### Satisficing and Open Intervals

What's the solution to this very simple game?

What would happen if this game were posed to experimental subjects? Suppose that they get to pick any value between $0 and $10, but not $0 or $10. Most subjects would just pick $9.99 without worrying about the extra fractions of a cent that could be extracted. So what's wrong? Why didn't game theory predict this? Isn't this an example of satisficing and not maximizing behavior?

The problem is that the game is misspecified. That is, the real payoff for the experimental subject is not an increasing function of how much money they receive. It's just not worth it to even say "$9.99999". So it's not that game theory doesn't make a prediction in this case. Game theory doesn't make a prediction in the game with the payoffs described as above. But if you include the, albeit very small, cost of choosing a number with a lot of digits then there can easily be a realistic solution.

Now consider a similar game in which player P1 picks some number

Unfortunately this is one of those economic experiments that will never happen, artificially or naturally. But we can still think about it. Would there be a point at which you'd just stop thinking of bigger and bigger numbers? Maybe this is a game where no equilibrium is actually a prediction of confusion and indecision. But I suspect that there would be an outcome. My guess is that decreasing returns set in rather quickly and you'd probably settle for something like "10 to a billion dollars," but why not say "10 to a googol?" How would you make up your mind? Does the difference between those numbers matter?

P1 picks someOkay, so it's sort of a stupid game. In fact, there is no Nash equilibrium. That is, there is no strategy that P1 can follow such that there is no strictly better strategy available. This is easy enough to see: if P1 picksxfrom the open interval(0,1). The payoff to P1 isx.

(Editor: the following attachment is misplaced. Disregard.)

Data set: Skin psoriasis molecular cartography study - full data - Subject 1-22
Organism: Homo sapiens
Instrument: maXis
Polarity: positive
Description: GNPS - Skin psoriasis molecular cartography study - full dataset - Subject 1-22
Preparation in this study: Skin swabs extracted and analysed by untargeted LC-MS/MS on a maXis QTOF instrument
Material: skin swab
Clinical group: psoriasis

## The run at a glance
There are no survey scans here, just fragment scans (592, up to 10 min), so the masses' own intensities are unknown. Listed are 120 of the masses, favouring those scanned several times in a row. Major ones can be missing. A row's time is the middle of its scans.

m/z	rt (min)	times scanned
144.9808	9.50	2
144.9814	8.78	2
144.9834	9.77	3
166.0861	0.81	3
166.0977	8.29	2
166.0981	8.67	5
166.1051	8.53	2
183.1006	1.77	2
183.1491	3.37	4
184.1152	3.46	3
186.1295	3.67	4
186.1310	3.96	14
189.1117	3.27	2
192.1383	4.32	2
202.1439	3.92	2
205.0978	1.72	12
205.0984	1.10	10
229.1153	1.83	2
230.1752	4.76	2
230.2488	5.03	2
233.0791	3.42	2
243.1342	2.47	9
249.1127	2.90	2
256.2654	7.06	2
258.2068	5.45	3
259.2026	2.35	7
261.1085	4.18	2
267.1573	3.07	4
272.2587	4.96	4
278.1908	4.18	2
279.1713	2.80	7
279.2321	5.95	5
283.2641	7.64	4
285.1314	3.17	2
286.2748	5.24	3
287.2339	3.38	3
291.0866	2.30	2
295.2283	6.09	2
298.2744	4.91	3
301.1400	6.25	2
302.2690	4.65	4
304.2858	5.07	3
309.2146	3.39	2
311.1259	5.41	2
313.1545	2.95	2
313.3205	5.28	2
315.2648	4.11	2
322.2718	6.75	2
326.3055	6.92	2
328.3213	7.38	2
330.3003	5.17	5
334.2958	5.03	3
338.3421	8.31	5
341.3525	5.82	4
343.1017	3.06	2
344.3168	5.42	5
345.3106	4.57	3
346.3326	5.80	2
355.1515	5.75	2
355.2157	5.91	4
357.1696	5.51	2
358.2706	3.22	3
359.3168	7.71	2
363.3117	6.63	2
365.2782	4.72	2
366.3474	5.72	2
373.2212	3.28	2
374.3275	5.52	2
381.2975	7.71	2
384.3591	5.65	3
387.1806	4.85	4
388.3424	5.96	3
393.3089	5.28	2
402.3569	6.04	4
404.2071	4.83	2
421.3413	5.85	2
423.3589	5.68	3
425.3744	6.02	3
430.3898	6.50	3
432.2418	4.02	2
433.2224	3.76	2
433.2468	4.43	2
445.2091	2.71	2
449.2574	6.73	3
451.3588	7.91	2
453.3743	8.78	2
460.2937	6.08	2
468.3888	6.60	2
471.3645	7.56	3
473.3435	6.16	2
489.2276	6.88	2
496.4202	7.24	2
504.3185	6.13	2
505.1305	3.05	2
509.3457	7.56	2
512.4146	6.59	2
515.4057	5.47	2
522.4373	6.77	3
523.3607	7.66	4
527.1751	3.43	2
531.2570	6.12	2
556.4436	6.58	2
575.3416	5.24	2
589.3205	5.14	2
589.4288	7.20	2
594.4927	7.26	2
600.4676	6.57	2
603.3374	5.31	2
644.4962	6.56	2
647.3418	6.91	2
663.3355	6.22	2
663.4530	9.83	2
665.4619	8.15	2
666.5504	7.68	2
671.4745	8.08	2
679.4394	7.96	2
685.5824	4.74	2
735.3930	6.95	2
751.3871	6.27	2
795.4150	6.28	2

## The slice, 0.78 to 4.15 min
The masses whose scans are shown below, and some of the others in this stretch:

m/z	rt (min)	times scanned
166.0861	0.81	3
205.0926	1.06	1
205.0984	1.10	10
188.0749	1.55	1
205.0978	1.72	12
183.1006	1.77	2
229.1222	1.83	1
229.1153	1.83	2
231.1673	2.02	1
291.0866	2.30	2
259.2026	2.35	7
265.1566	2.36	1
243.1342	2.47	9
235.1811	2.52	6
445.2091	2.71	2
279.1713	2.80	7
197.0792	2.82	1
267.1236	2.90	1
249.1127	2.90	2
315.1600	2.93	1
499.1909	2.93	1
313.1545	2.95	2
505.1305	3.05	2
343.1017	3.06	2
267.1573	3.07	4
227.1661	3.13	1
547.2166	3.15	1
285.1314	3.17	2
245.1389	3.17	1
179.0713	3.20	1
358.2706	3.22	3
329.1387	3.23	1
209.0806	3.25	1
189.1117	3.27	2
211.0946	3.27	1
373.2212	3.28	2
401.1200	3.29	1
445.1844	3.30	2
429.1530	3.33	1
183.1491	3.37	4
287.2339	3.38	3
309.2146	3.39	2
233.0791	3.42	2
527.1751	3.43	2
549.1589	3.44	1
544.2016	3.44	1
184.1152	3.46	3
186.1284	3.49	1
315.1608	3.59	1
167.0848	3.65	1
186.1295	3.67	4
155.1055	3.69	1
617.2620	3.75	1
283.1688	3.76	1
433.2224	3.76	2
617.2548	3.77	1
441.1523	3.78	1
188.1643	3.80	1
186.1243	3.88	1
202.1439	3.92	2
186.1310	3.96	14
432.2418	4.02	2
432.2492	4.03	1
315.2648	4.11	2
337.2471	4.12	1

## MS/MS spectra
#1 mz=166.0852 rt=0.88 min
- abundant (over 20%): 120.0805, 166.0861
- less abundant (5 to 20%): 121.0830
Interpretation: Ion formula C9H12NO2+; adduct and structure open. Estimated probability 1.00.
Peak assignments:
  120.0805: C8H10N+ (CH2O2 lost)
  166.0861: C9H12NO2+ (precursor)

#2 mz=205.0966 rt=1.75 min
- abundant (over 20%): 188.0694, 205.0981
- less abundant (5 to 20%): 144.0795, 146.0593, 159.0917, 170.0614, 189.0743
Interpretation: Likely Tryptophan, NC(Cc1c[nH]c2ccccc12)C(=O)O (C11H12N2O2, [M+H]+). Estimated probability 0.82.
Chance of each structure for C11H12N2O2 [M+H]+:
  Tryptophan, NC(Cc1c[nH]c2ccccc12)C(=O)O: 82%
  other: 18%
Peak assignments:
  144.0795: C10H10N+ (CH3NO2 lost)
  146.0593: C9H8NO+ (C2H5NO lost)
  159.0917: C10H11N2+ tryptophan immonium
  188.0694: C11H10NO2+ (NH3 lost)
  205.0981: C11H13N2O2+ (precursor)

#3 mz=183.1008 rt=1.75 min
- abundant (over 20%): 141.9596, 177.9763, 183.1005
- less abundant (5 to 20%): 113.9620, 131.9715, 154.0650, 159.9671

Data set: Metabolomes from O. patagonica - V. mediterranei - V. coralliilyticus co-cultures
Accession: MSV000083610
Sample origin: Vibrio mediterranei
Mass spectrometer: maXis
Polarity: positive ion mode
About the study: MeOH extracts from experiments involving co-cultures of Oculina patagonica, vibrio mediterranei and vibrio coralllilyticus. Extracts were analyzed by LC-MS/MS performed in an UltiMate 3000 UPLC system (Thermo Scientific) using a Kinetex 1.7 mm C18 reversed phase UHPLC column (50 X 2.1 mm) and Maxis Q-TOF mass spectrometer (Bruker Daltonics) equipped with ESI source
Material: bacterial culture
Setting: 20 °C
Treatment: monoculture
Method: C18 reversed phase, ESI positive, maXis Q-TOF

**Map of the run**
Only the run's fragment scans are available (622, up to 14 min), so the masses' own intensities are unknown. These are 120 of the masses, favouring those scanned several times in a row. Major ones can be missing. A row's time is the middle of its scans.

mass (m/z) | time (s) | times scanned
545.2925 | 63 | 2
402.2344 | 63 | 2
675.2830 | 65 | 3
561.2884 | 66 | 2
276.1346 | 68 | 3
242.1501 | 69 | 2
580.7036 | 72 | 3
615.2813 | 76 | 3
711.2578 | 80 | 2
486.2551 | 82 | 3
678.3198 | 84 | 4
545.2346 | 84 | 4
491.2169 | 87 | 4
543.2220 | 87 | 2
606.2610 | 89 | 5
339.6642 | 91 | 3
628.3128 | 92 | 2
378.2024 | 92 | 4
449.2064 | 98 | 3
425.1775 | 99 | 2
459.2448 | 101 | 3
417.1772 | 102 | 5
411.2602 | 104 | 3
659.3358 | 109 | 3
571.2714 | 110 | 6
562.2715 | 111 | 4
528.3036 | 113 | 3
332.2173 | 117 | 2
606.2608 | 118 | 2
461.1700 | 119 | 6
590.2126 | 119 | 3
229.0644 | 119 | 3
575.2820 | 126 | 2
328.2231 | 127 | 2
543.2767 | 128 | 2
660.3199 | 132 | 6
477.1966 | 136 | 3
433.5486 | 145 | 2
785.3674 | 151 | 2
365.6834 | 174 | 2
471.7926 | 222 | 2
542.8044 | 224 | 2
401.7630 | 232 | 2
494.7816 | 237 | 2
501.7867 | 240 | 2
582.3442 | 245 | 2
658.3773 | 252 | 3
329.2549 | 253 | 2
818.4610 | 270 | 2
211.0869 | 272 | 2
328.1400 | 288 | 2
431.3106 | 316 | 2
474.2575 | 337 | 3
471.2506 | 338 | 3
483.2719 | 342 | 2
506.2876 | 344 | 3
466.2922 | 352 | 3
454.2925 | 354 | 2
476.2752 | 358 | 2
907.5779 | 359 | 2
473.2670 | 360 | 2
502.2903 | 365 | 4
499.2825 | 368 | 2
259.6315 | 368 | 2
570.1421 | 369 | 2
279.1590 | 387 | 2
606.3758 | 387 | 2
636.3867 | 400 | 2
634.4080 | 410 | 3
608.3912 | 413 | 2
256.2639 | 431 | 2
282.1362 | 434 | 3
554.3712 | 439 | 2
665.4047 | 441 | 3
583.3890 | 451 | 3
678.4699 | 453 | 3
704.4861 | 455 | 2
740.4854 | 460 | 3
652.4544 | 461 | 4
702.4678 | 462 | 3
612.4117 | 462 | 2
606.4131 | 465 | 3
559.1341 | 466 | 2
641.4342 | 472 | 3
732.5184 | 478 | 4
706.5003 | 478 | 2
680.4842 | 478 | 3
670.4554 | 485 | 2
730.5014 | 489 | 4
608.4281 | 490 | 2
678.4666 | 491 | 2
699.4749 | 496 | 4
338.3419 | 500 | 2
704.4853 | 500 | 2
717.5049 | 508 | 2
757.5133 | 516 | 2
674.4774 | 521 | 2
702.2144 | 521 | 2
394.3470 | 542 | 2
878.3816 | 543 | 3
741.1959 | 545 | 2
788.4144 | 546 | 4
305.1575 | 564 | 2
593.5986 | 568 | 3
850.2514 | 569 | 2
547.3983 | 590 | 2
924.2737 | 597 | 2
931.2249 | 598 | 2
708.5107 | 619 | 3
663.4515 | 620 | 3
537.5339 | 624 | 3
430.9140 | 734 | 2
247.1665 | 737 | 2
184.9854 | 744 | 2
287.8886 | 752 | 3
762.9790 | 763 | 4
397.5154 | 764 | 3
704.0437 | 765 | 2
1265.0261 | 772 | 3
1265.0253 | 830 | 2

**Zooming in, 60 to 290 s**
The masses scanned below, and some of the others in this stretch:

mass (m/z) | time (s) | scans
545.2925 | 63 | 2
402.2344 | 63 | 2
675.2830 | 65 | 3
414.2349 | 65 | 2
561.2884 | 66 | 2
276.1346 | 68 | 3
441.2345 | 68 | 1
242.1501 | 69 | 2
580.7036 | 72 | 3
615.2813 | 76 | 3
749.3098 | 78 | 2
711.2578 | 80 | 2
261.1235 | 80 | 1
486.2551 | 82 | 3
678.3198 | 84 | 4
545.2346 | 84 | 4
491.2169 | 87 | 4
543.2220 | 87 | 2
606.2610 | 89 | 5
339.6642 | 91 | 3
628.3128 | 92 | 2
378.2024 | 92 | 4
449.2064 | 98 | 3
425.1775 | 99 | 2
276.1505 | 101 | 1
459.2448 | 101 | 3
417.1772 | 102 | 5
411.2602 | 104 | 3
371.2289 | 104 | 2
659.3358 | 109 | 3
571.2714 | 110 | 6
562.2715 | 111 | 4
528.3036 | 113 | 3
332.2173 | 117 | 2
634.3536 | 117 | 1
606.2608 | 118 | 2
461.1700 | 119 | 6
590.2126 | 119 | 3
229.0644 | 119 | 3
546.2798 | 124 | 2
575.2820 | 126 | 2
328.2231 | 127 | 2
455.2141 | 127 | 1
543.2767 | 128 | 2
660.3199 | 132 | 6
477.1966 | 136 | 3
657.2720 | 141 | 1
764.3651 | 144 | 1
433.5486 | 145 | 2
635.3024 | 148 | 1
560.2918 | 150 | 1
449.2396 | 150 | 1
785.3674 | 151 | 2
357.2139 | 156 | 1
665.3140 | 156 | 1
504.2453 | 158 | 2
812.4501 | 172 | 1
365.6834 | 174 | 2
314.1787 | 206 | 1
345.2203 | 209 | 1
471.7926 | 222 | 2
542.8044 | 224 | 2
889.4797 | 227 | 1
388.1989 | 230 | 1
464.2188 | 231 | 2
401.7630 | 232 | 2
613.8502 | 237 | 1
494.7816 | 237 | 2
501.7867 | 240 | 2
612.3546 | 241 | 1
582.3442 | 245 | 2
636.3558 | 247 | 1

*x*, then*(x+1)/2*is a strictly better strategy.What would happen if this game were posed to experimental subjects? Suppose that they get to pick any value between $0 and $10, but not $0 or $10. Most subjects would just pick $9.99 without worrying about the extra fractions of a cent that could be extracted. So what's wrong? Why didn't game theory predict this? Isn't this an example of satisficing and not maximizing behavior?

The problem is that the game is misspecified. That is, the real payoff for the experimental subject is not an increasing function of how much money they receive. It's just not worth it to even say "$9.99999". So it's not that game theory doesn't make a prediction in this case. Game theory doesn't make a prediction in the game with the payoffs described as above. But if you include the, albeit very small, cost of choosing a number with a lot of digits then there can easily be a realistic solution.

Now consider a similar game in which player P1 picks some number

*x*from*(0,∞)*, with payoff*x*. That is, the player can pick a number as high as they want. There's no Nash equilibrium here, either, for the same reason. Now consider implementing this game in an experiment. (Not actually possible, but....) What would happen? How many zeros would you add if there were no restriction whatsoever?Unfortunately this is one of those economic experiments that will never happen, artificially or naturally. But we can still think about it. Would there be a point at which you'd just stop thinking of bigger and bigger numbers? Maybe this is a game where no equilibrium is actually a prediction of confusion and indecision. But I suspect that there would be an outcome. My guess is that decreasing returns set in rather quickly and you'd probably settle for something like "10 to a billion dollars," but why not say "10 to a googol?" How would you make up your mind? Does the difference between those numbers matter?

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